We asked our authors and our network to answer three questions on how they are coping with this challenging moment in history. Here is an interview with ELEONORA RETTORI, photographer and author of DooG Reporter.
Is there any beauty in the world, even banal, that you have rediscovered in this period?
During this period, I discovered the beauty of nature and its potential. And the beauty in the details and the little things you overlook in regular hectic days pass you by, and you don’t see. Being at home all the time and living in a small town, I could observe nature much more through the window, the animals and their behaviour, and their communication. I also discovered the small shopkeepers of the small town – who have always been there – at a time when work sometimes doesn’t even let you see your next-door neighbour, and they have been a great help (from greengrocers to florists to small shopkeepers) because they have lent themselves to bringing their products (much better than those of big chains) to your home, without making you lift a finger. This, for me, was one of the many beauties rediscovered.
How do you think photography has changed or will change?
As for photography during this quarantine period, I have noticed that taking pictures has been therapeutic for many people, even those who usually never take photographs. I have seen so many images and daily experiences flow. And not the usual selfie or food photos. Some were exciting; it was an outlet and a form of creativity to suppress time at home. I liked that photography can always remain a powerful medium for expression. Not to mention the news reports covering the emergency and everything that happened. While we were at home and could not move, some professionals went to find testimonies for us in the most isolated places, dramatic moments, and hospitals. I think having such vital testimonies to keep in our historical archives is crucial. I do not know what will change professionally for photography, but I believe that, despite the flood of images coming from everyone, the role of the professional photographer will remain. I hope so.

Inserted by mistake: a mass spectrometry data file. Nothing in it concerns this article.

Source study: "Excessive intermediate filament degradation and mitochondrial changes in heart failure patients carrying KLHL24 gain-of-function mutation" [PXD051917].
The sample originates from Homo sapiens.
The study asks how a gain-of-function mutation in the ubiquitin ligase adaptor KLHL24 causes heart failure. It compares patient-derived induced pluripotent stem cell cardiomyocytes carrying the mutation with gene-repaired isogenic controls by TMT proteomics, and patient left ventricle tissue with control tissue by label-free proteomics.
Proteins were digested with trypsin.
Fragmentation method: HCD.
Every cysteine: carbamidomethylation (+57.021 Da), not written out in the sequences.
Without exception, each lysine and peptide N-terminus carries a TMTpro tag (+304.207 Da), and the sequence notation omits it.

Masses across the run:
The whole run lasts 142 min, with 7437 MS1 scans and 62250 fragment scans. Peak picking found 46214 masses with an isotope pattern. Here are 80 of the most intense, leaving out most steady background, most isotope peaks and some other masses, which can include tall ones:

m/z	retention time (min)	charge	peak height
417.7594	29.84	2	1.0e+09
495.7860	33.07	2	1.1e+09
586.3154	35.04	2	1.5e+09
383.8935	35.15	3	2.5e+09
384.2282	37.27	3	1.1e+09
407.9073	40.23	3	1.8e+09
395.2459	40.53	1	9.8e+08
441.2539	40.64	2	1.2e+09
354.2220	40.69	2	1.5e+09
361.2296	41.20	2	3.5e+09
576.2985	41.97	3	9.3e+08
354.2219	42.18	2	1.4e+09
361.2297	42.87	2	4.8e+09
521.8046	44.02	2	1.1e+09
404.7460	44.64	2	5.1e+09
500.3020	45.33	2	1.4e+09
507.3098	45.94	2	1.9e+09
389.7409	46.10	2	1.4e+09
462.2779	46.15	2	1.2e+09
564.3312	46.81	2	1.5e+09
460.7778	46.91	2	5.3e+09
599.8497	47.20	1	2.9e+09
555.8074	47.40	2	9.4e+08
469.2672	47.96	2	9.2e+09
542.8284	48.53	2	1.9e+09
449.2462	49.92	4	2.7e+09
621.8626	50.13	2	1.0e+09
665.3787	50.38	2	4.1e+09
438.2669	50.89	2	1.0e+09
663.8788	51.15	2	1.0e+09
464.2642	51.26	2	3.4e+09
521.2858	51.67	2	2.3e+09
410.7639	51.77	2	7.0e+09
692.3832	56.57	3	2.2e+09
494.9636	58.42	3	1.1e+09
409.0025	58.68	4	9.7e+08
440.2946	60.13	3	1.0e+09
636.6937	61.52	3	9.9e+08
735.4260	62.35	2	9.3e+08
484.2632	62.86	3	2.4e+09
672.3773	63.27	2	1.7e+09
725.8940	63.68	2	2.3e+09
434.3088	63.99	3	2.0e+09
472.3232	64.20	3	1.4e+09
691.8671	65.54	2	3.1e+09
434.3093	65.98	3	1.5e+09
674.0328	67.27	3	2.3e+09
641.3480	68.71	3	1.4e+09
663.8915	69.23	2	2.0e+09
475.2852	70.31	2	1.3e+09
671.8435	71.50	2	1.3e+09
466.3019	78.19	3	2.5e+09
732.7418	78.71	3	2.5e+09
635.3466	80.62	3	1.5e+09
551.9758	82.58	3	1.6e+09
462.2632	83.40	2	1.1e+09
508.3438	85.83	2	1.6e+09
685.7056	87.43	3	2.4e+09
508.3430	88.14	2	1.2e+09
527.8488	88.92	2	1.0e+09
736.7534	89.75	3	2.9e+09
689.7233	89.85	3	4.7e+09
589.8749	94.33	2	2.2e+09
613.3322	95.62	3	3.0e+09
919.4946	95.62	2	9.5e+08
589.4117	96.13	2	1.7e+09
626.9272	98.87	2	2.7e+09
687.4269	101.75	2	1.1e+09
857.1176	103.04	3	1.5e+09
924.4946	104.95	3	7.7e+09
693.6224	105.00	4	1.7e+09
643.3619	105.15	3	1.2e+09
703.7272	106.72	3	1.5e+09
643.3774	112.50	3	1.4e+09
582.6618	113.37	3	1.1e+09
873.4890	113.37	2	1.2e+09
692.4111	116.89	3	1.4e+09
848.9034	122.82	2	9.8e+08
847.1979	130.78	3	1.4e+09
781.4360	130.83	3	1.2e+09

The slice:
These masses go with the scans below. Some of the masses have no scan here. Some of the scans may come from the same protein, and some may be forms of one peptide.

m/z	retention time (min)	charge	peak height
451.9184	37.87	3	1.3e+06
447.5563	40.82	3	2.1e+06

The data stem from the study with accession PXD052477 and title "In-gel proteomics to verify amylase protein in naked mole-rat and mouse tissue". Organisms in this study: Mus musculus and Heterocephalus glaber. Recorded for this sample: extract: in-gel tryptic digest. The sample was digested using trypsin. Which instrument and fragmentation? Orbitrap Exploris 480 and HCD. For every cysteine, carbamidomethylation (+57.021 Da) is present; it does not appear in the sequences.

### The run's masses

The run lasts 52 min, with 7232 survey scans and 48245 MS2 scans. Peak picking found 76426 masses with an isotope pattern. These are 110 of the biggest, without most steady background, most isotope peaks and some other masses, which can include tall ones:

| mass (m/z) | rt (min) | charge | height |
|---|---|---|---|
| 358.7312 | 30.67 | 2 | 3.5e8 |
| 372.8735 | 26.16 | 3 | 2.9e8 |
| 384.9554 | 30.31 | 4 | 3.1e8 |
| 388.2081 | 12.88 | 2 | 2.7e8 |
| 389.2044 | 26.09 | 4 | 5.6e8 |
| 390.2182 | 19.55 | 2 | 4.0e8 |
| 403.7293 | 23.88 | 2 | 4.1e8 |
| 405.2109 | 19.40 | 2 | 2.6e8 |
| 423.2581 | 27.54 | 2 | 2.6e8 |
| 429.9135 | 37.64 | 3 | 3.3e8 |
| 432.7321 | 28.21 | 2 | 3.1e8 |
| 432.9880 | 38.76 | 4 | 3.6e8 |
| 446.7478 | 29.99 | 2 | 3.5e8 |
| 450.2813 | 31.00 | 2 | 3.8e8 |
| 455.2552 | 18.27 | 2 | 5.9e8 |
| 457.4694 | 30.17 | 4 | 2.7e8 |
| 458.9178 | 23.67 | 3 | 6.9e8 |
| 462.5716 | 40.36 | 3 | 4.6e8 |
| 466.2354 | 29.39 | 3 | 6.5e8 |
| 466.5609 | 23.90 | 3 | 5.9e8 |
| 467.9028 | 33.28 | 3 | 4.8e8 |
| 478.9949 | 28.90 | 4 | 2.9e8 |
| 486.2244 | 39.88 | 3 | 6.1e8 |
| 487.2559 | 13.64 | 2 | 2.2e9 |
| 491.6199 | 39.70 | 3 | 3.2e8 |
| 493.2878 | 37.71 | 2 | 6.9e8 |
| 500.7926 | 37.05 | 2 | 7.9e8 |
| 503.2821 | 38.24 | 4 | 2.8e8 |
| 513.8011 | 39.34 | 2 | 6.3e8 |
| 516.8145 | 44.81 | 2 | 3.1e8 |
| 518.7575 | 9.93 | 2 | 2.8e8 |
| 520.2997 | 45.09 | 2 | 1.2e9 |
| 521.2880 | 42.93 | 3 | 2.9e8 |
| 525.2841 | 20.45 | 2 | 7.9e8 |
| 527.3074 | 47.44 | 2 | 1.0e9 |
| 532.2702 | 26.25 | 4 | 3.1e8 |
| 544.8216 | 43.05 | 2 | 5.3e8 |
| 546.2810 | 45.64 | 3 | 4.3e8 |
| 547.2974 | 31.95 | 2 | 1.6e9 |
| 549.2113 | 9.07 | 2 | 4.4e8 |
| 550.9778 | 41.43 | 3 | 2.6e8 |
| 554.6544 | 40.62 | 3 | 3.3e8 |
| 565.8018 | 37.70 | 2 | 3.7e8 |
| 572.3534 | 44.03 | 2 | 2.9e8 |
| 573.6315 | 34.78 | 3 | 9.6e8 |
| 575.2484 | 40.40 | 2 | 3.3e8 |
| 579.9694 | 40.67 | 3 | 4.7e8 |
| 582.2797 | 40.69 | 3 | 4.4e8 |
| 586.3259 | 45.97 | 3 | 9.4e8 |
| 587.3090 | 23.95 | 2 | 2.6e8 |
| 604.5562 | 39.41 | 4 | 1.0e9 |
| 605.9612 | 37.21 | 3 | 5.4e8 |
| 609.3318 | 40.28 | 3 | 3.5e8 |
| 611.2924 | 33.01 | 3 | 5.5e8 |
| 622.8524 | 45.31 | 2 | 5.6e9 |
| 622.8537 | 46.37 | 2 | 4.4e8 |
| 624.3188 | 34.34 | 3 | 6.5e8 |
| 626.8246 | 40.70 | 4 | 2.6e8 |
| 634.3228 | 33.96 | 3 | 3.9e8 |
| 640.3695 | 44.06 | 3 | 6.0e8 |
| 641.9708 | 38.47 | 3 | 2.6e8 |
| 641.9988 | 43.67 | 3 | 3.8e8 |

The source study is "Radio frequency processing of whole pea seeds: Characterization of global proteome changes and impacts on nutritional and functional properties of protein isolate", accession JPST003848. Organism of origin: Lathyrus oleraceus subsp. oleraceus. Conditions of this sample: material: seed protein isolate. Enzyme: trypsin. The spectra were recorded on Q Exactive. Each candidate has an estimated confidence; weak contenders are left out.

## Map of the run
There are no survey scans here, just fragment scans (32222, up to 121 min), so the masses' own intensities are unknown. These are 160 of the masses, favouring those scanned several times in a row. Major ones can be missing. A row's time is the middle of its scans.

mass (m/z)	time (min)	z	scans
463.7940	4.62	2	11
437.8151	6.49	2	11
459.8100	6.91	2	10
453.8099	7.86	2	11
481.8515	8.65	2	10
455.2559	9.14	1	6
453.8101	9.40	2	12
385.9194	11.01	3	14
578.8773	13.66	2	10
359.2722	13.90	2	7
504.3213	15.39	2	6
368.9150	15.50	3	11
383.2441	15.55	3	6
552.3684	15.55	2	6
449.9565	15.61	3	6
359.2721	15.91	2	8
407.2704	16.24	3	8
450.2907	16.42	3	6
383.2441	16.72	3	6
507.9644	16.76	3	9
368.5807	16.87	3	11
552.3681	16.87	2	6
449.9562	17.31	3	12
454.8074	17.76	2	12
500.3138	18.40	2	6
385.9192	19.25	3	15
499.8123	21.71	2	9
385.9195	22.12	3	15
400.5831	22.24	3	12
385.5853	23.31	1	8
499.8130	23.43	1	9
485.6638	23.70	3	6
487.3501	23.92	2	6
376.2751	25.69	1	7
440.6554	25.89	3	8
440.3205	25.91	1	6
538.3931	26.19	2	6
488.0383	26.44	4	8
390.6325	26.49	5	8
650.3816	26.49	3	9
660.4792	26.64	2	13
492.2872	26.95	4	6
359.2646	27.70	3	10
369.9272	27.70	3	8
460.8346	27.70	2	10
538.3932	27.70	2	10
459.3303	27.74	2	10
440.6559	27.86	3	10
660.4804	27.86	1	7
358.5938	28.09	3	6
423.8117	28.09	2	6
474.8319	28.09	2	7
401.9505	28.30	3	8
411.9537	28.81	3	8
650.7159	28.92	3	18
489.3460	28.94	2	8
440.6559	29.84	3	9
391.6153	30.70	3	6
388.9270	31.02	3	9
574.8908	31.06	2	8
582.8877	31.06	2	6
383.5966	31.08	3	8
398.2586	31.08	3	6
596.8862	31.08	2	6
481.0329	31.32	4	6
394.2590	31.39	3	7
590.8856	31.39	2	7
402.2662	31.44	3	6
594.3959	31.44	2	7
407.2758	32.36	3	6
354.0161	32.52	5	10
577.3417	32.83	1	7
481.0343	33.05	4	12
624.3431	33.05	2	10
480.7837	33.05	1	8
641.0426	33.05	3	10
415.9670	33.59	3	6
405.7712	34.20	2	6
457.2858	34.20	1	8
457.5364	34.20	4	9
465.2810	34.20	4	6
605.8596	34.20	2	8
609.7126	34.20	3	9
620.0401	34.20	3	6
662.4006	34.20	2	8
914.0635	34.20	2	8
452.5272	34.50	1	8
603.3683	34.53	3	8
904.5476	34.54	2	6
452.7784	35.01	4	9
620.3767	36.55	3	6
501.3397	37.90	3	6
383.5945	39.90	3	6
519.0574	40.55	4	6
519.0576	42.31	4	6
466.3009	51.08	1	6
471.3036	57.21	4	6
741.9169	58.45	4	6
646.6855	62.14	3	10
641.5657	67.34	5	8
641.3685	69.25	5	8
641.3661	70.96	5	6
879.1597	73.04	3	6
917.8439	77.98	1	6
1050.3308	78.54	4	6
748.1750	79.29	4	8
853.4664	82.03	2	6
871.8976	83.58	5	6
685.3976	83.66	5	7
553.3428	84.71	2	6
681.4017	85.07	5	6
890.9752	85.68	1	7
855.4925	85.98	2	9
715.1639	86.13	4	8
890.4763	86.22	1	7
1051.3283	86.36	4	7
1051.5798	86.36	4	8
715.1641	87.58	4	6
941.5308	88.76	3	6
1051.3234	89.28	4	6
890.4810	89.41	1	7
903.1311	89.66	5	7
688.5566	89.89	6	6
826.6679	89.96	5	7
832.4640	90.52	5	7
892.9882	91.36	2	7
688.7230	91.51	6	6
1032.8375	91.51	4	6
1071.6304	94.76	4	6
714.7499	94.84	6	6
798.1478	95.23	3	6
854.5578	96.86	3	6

A picture, a book and a song that represent this period for you.
An image I would associate with this period is Migrant Mother, by Dorothea Lange.
Book: Un altro giro di giostra, by Tiziano Terzani.
The music that has accompanied me most these days is Jazz music, Bossanova; I would say, Jobim, Favela.